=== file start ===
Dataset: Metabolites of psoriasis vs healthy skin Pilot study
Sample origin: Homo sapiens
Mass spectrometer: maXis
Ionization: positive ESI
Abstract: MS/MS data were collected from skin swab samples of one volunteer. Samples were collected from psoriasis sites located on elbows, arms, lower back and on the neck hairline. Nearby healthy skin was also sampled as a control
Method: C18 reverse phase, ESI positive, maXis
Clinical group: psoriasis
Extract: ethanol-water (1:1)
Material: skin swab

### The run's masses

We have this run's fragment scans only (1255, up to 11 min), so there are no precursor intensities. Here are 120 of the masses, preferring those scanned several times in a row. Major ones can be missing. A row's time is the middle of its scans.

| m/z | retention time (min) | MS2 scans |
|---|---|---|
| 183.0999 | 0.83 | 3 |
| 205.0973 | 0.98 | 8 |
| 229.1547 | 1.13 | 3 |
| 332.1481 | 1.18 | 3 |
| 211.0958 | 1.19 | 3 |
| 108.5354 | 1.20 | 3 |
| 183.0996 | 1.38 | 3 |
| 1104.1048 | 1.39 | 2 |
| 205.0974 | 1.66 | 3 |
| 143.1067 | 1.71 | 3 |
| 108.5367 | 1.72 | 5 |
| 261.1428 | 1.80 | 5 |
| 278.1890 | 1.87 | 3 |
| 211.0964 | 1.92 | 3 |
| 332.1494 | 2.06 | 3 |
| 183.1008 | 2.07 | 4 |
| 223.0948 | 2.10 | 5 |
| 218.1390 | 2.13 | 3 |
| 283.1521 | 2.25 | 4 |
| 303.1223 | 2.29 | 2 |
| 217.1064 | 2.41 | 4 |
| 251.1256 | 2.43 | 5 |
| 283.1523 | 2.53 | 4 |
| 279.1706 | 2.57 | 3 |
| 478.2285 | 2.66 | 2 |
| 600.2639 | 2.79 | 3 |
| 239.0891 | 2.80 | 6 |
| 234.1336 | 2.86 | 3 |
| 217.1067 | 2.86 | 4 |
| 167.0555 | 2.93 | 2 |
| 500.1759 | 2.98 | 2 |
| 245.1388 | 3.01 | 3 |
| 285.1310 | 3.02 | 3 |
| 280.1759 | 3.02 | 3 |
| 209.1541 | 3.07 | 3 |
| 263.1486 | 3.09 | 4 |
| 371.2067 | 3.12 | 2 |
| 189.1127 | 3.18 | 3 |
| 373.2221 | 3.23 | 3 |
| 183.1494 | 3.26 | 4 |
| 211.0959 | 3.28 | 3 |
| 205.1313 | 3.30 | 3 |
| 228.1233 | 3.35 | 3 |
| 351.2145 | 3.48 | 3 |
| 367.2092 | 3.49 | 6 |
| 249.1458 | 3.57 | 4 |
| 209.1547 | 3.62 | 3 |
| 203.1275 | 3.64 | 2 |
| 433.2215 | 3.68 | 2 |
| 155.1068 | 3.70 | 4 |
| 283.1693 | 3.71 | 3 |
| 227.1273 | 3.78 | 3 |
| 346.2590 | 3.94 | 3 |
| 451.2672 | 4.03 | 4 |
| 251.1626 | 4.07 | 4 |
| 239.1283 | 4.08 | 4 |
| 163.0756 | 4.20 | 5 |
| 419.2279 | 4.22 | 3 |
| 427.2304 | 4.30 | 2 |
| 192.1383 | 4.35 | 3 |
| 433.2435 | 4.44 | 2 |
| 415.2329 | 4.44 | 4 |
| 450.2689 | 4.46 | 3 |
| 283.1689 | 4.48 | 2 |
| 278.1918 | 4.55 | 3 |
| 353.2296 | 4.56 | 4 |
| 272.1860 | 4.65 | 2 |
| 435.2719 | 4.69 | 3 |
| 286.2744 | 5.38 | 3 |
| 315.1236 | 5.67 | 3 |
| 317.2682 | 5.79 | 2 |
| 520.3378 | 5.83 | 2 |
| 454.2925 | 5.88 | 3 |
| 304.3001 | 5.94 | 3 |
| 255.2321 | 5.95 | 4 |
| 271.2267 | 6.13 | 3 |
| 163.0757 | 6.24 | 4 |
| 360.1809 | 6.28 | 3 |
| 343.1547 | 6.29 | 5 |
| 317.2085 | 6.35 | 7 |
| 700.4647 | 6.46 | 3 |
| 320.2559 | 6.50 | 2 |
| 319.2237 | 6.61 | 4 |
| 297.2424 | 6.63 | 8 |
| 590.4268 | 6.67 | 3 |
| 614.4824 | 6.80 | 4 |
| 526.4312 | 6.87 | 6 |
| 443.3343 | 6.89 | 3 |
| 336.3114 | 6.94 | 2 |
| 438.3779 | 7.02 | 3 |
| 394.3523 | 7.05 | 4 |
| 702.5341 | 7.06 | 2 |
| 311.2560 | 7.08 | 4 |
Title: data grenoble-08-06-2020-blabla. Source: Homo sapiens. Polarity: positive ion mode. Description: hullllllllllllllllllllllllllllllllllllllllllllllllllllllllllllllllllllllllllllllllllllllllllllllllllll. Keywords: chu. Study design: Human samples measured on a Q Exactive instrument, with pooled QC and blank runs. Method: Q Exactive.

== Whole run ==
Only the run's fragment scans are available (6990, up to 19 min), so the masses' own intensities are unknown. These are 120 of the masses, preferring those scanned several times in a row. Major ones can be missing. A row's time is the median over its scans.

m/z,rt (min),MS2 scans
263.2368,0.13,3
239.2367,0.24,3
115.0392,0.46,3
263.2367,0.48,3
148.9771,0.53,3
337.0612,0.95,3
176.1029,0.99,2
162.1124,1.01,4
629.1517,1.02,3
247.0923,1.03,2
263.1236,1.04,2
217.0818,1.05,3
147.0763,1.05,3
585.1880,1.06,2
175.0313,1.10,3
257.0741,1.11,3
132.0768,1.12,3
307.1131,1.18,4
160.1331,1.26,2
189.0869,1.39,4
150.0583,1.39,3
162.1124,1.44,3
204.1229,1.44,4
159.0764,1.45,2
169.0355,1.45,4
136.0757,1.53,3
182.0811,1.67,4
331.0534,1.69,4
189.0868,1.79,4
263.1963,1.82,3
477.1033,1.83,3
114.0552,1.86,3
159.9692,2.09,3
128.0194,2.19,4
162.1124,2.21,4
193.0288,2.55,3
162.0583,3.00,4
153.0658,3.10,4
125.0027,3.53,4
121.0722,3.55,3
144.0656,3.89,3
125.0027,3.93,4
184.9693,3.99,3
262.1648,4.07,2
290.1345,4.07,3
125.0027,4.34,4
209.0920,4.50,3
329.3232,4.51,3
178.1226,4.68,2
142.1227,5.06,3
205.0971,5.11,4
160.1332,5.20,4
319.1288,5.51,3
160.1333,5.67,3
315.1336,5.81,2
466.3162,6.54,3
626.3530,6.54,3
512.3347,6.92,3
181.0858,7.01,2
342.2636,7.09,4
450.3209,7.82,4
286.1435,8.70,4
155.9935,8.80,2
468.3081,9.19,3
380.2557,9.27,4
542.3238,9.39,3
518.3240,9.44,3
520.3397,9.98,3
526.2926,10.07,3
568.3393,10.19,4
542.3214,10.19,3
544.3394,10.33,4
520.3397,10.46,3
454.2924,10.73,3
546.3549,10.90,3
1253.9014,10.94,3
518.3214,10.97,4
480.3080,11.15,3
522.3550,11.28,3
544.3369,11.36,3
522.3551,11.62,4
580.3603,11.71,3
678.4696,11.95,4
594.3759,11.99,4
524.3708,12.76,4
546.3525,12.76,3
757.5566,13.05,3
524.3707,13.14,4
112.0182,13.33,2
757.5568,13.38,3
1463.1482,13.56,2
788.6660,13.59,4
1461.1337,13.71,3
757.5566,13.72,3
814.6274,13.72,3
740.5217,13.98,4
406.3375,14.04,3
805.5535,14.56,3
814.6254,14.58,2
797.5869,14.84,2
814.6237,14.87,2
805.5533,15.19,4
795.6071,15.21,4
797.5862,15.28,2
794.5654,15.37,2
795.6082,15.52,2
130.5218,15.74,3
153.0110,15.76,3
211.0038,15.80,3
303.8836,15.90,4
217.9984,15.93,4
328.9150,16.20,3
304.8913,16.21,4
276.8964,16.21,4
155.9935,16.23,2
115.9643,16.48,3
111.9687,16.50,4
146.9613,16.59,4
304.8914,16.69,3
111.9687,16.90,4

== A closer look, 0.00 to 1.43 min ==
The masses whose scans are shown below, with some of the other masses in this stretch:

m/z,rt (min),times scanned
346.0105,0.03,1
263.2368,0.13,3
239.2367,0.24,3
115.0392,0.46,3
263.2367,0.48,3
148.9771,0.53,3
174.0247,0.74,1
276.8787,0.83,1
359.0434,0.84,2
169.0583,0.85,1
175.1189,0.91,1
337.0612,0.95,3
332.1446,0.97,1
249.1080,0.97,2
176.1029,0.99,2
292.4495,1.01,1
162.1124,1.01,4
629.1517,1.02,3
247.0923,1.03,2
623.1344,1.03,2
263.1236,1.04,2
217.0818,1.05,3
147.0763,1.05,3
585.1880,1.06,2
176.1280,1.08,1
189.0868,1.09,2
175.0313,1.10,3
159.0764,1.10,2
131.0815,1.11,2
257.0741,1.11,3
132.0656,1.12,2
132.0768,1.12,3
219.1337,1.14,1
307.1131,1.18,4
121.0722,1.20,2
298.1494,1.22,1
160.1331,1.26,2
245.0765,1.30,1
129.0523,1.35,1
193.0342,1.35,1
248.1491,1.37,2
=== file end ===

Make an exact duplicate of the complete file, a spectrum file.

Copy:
Dataset: Metabolites of psoriasis vs healthy skin Pilot study
Sample origin: Homo sapiens
Mass spectrometer: maXis
Ionization: positive ESI
Abstract: MS/MS data were collected from skin swab samples of one volunteer. Samples were collected from psoriasis sites located on elbows, arms, lower back and on the neck hairline. Nearby healthy skin was also sampled as a control
Method: C18 reverse phase, ESI positive, maXis
Clinical group: psoriasis
Extract: ethanol-water (1:1)
Material: skin swab

### The run's masses

We have this run's fragment scans only (1255, up to 11 min), so there are no precursor intensities. Here are 120 of the masses, preferring those scanned several times in a row. Major ones can be missing. A row's time is the middle of its scans.

| m/z | retention time (min) | MS2 scans |
|---|---|---|
| 183.0999 | 0.83 | 3 |
| 205.0973 | 0.98 | 8 |
| 229.1547 | 1.13 | 3 |
| 332.1481 | 1.18 | 3 |
| 211.0958 | 1.19 | 3 |
| 108.5354 | 1.20 | 3 |
| 183.0996 | 1.38 | 3 |
| 1104.1048 | 1.39 | 2 |
| 205.0974 | 1.66 | 3 |
| 143.1067 | 1.71 | 3 |
| 108.5367 | 1.72 | 5 |
| 261.1428 | 1.80 | 5 |
| 278.1890 | 1.87 | 3 |
| 211.0964 | 1.92 | 3 |
| 332.1494 | 2.06 | 3 |
| 183.1008 | 2.07 | 4 |
| 223.0948 | 2.10 | 5 |
| 218.1390 | 2.13 | 3 |
| 283.1521 | 2.25 | 4 |
| 303.1223 | 2.29 | 2 |
| 217.1064 | 2.41 | 4 |
| 251.1256 | 2.43 | 5 |
| 283.1523 | 2.53 | 4 |
| 279.1706 | 2.57 | 3 |
| 478.2285 | 2.66 | 2 |
| 600.2639 | 2.79 | 3 |
| 239.0891 | 2.80 | 6 |
| 234.1336 | 2.86 | 3 |
| 217.1067 | 2.86 | 4 |
| 167.0555 | 2.93 | 2 |
| 500.1759 | 2.98 | 2 |
| 245.1388 | 3.01 | 3 |
| 285.1310 | 3.02 | 3 |
| 280.1759 | 3.02 | 3 |
| 209.1541 | 3.07 | 3 |
| 263.1486 | 3.09 | 4 |
| 371.2067 | 3.12 | 2 |
| 189.1127 | 3.18 | 3 |
| 373.2221 | 3.23 | 3 |
| 183.1494 | 3.26 | 4 |
| 211.0959 | 3.28 | 3 |
| 205.1313 | 3.30 | 3 |
| 228.1233 | 3.35 | 3 |
| 351.2145 | 3.48 | 3 |
| 367.2092 | 3.49 | 6 |
| 249.1458 | 3.57 | 4 |
| 209.1547 | 3.62 | 3 |
| 203.1275 | 3.64 | 2 |
| 433.2215 | 3.68 | 2 |
| 155.1068 | 3.70 | 4 |
| 283.1693 | 3.71 | 3 |
| 227.1273 | 3.78 | 3 |
| 346.2590 | 3.94 | 3 |
| 451.2672 | 4.03 | 4 |
| 251.1626 | 4.07 | 4 |
| 239.1283 | 4.08 | 4 |
| 163.0756 | 4.20 | 5 |
| 419.2279 | 4.22 | 3 |
| 427.2304 | 4.30 | 2 |
| 192.1383 | 4.35 | 3 |
| 433.2435 | 4.44 | 2 |
| 415.2329 | 4.44 | 4 |
| 450.2689 | 4.46 | 3 |
| 283.1689 | 4.48 | 2 |
| 278.1918 | 4.55 | 3 |
| 353.2296 | 4.56 | 4 |
| 272.1860 | 4.65 | 2 |
| 435.2719 | 4.69 | 3 |
| 286.2744 | 5.38 | 3 |
| 315.1236 | 5.67 | 3 |
| 317.2682 | 5.79 | 2 |
| 520.3378 | 5.83 | 2 |
| 454.2925 | 5.88 | 3 |
| 304.3001 | 5.94 | 3 |
| 255.2321 | 5.95 | 4 |
| 271.2267 | 6.13 | 3 |
| 163.0757 | 6.24 | 4 |
| 360.1809 | 6.28 | 3 |
| 343.1547 | 6.29 | 5 |
| 317.2085 | 6.35 | 7 |
| 700.4647 | 6.46 | 3 |
| 320.2559 | 6.50 | 2 |
| 319.2237 | 6.61 | 4 |
| 297.2424 | 6.63 | 8 |
| 590.4268 | 6.67 | 3 |
| 614.4824 | 6.80 | 4 |
| 526.4312 | 6.87 | 6 |
| 443.3343 | 6.89 | 3 |
| 336.3114 | 6.94 | 2 |
| 438.3779 | 7.02 | 3 |
| 394.3523 | 7.05 | 4 |
| 702.5341 | 7.06 | 2 |
| 311.2560 | 7.08 | 4 |
Title: data grenoble-08-06-2020-blabla. Source: Homo sapiens. Polarity: positive ion mode. Description: hullllllllllllllllllllllllllllllllllllllllllllllllllllllllllllllllllllllllllllllllllllllllllllllllllll. Keywords: chu. Study design: Human samples measured on a Q Exactive instrument, with pooled QC and blank runs. Method: Q Exactive.

== Whole run ==
Only the run's fragment scans are available (6990, up to 19 min), so the masses' own intensities are unknown. These are 120 of the masses, preferring those scanned several times in a row. Major ones can be missing. A row's time is the median over its scans.

m/z,rt (min),MS2 scans
263.2368,0.13,3
239.2367,0.24,3
115.0392,0.46,3
263.2367,0.48,3
148.9771,0.53,3
337.0612,0.95,3
176.1029,0.99,2
162.1124,1.01,4
629.1517,1.02,3
247.0923,1.03,2
263.1236,1.04,2
217.0818,1.05,3
147.0763,1.05,3
585.1880,1.06,2
175.0313,1.10,3
257.0741,1.11,3
132.0768,1.12,3
307.1131,1.18,4
160.1331,1.26,2
189.0869,1.39,4
150.0583,1.39,3
162.1124,1.44,3
204.1229,1.44,4
159.0764,1.45,2
169.0355,1.45,4
136.0757,1.53,3
182.0811,1.67,4
331.0534,1.69,4
189.0868,1.79,4
263.1963,1.82,3
477.1033,1.83,3
114.0552,1.86,3
159.9692,2.09,3
128.0194,2.19,4
162.1124,2.21,4
193.0288,2.55,3
162.0583,3.00,4
153.0658,3.10,4
125.0027,3.53,4
121.0722,3.55,3
144.0656,3.89,3
125.0027,3.93,4
184.9693,3.99,3
262.1648,4.07,2
290.1345,4.07,3
125.0027,4.34,4
209.0920,4.50,3
329.3232,4.51,3
178.1226,4.68,2
142.1227,5.06,3
205.0971,5.11,4
160.1332,5.20,4
319.1288,5.51,3
160.1333,5.67,3
315.1336,5.81,2
466.3162,6.54,3
626.3530,6.54,3
512.3347,6.92,3
181.0858,7.01,2
342.2636,7.09,4
450.3209,7.82,4
286.1435,8.70,4
155.9935,8.80,2
468.3081,9.19,3
380.2557,9.27,4
542.3238,9.39,3
518.3240,9.44,3
520.3397,9.98,3
526.2926,10.07,3
568.3393,10.19,4
542.3214,10.19,3
544.3394,10.33,4
520.3397,10.46,3
454.2924,10.73,3
546.3549,10.90,3
1253.9014,10.94,3
518.3214,10.97,4
480.3080,11.15,3
522.3550,11.28,3
544.3369,11.36,3
522.3551,11.62,4
580.3603,11.71,3
678.4696,11.95,4
594.3759,11.99,4
524.3708,12.76,4
546.3525,12.76,3
757.5566,13.05,3
524.3707,13.14,4
112.0182,13.33,2
757.5568,13.38,3
1463.1482,13.56,2
788.6660,13.59,4
1461.1337,13.71,3
757.5566,13.72,3
814.6274,13.72,3
740.5217,13.98,4
406.3375,14.04,3
805.5535,14.56,3
814.6254,14.58,2
797.5869,14.84,2
814.6237,14.87,2
805.5533,15.19,4
795.6071,15.21,4
797.5862,15.28,2
794.5654,15.37,2
795.6082,15.52,2
130.5218,15.74,3
153.0110,15.76,3
211.0038,15.80,3
303.8836,15.90,4
217.9984,15.93,4
328.9150,16.20,3
304.8913,16.21,4
276.8964,16.21,4
155.9935,16.23,2
115.9643,16.48,3
111.9687,16.50,4
146.9613,16.59,4
304.8914,16.69,3
111.9687,16.90,4

== A closer look, 0.00 to 1.43 min ==
The masses whose scans are shown below, with some of the other masses in this stretch:

m/z,rt (min),times scanned
346.0105,0.03,1
263.2368,0.13,3
239.2367,0.24,3
115.0392,0.46,3
263.2367,0.48,3
148.9771,0.53,3
174.0247,0.74,1
276.8787,0.83,1
359.0434,0.84,2
169.0583,0.85,1
175.1189,0.91,1
337.0612,0.95,3
332.1446,0.97,1
249.1080,0.97,2
176.1029,0.99,2
292.4495,1.01,1
162.1124,1.01,4
629.1517,1.02,3
247.0923,1.03,2
623.1344,1.03,2
263.1236,1.04,2
217.0818,1.05,3
147.0763,1.05,3
585.1880,1.06,2
176.1280,1.08,1
189.0868,1.09,2
175.0313,1.10,3
159.0764,1.10,2
131.0815,1.11,2
257.0741,1.11,3
132.0656,1.12,2
132.0768,1.12,3
219.1337,1.14,1
307.1131,1.18,4
121.0722,1.20,2
298.1494,1.22,1
160.1331,1.26,2
245.0765,1.30,1
129.0523,1.35,1
193.0342,1.35,1
248.1491,1.37,2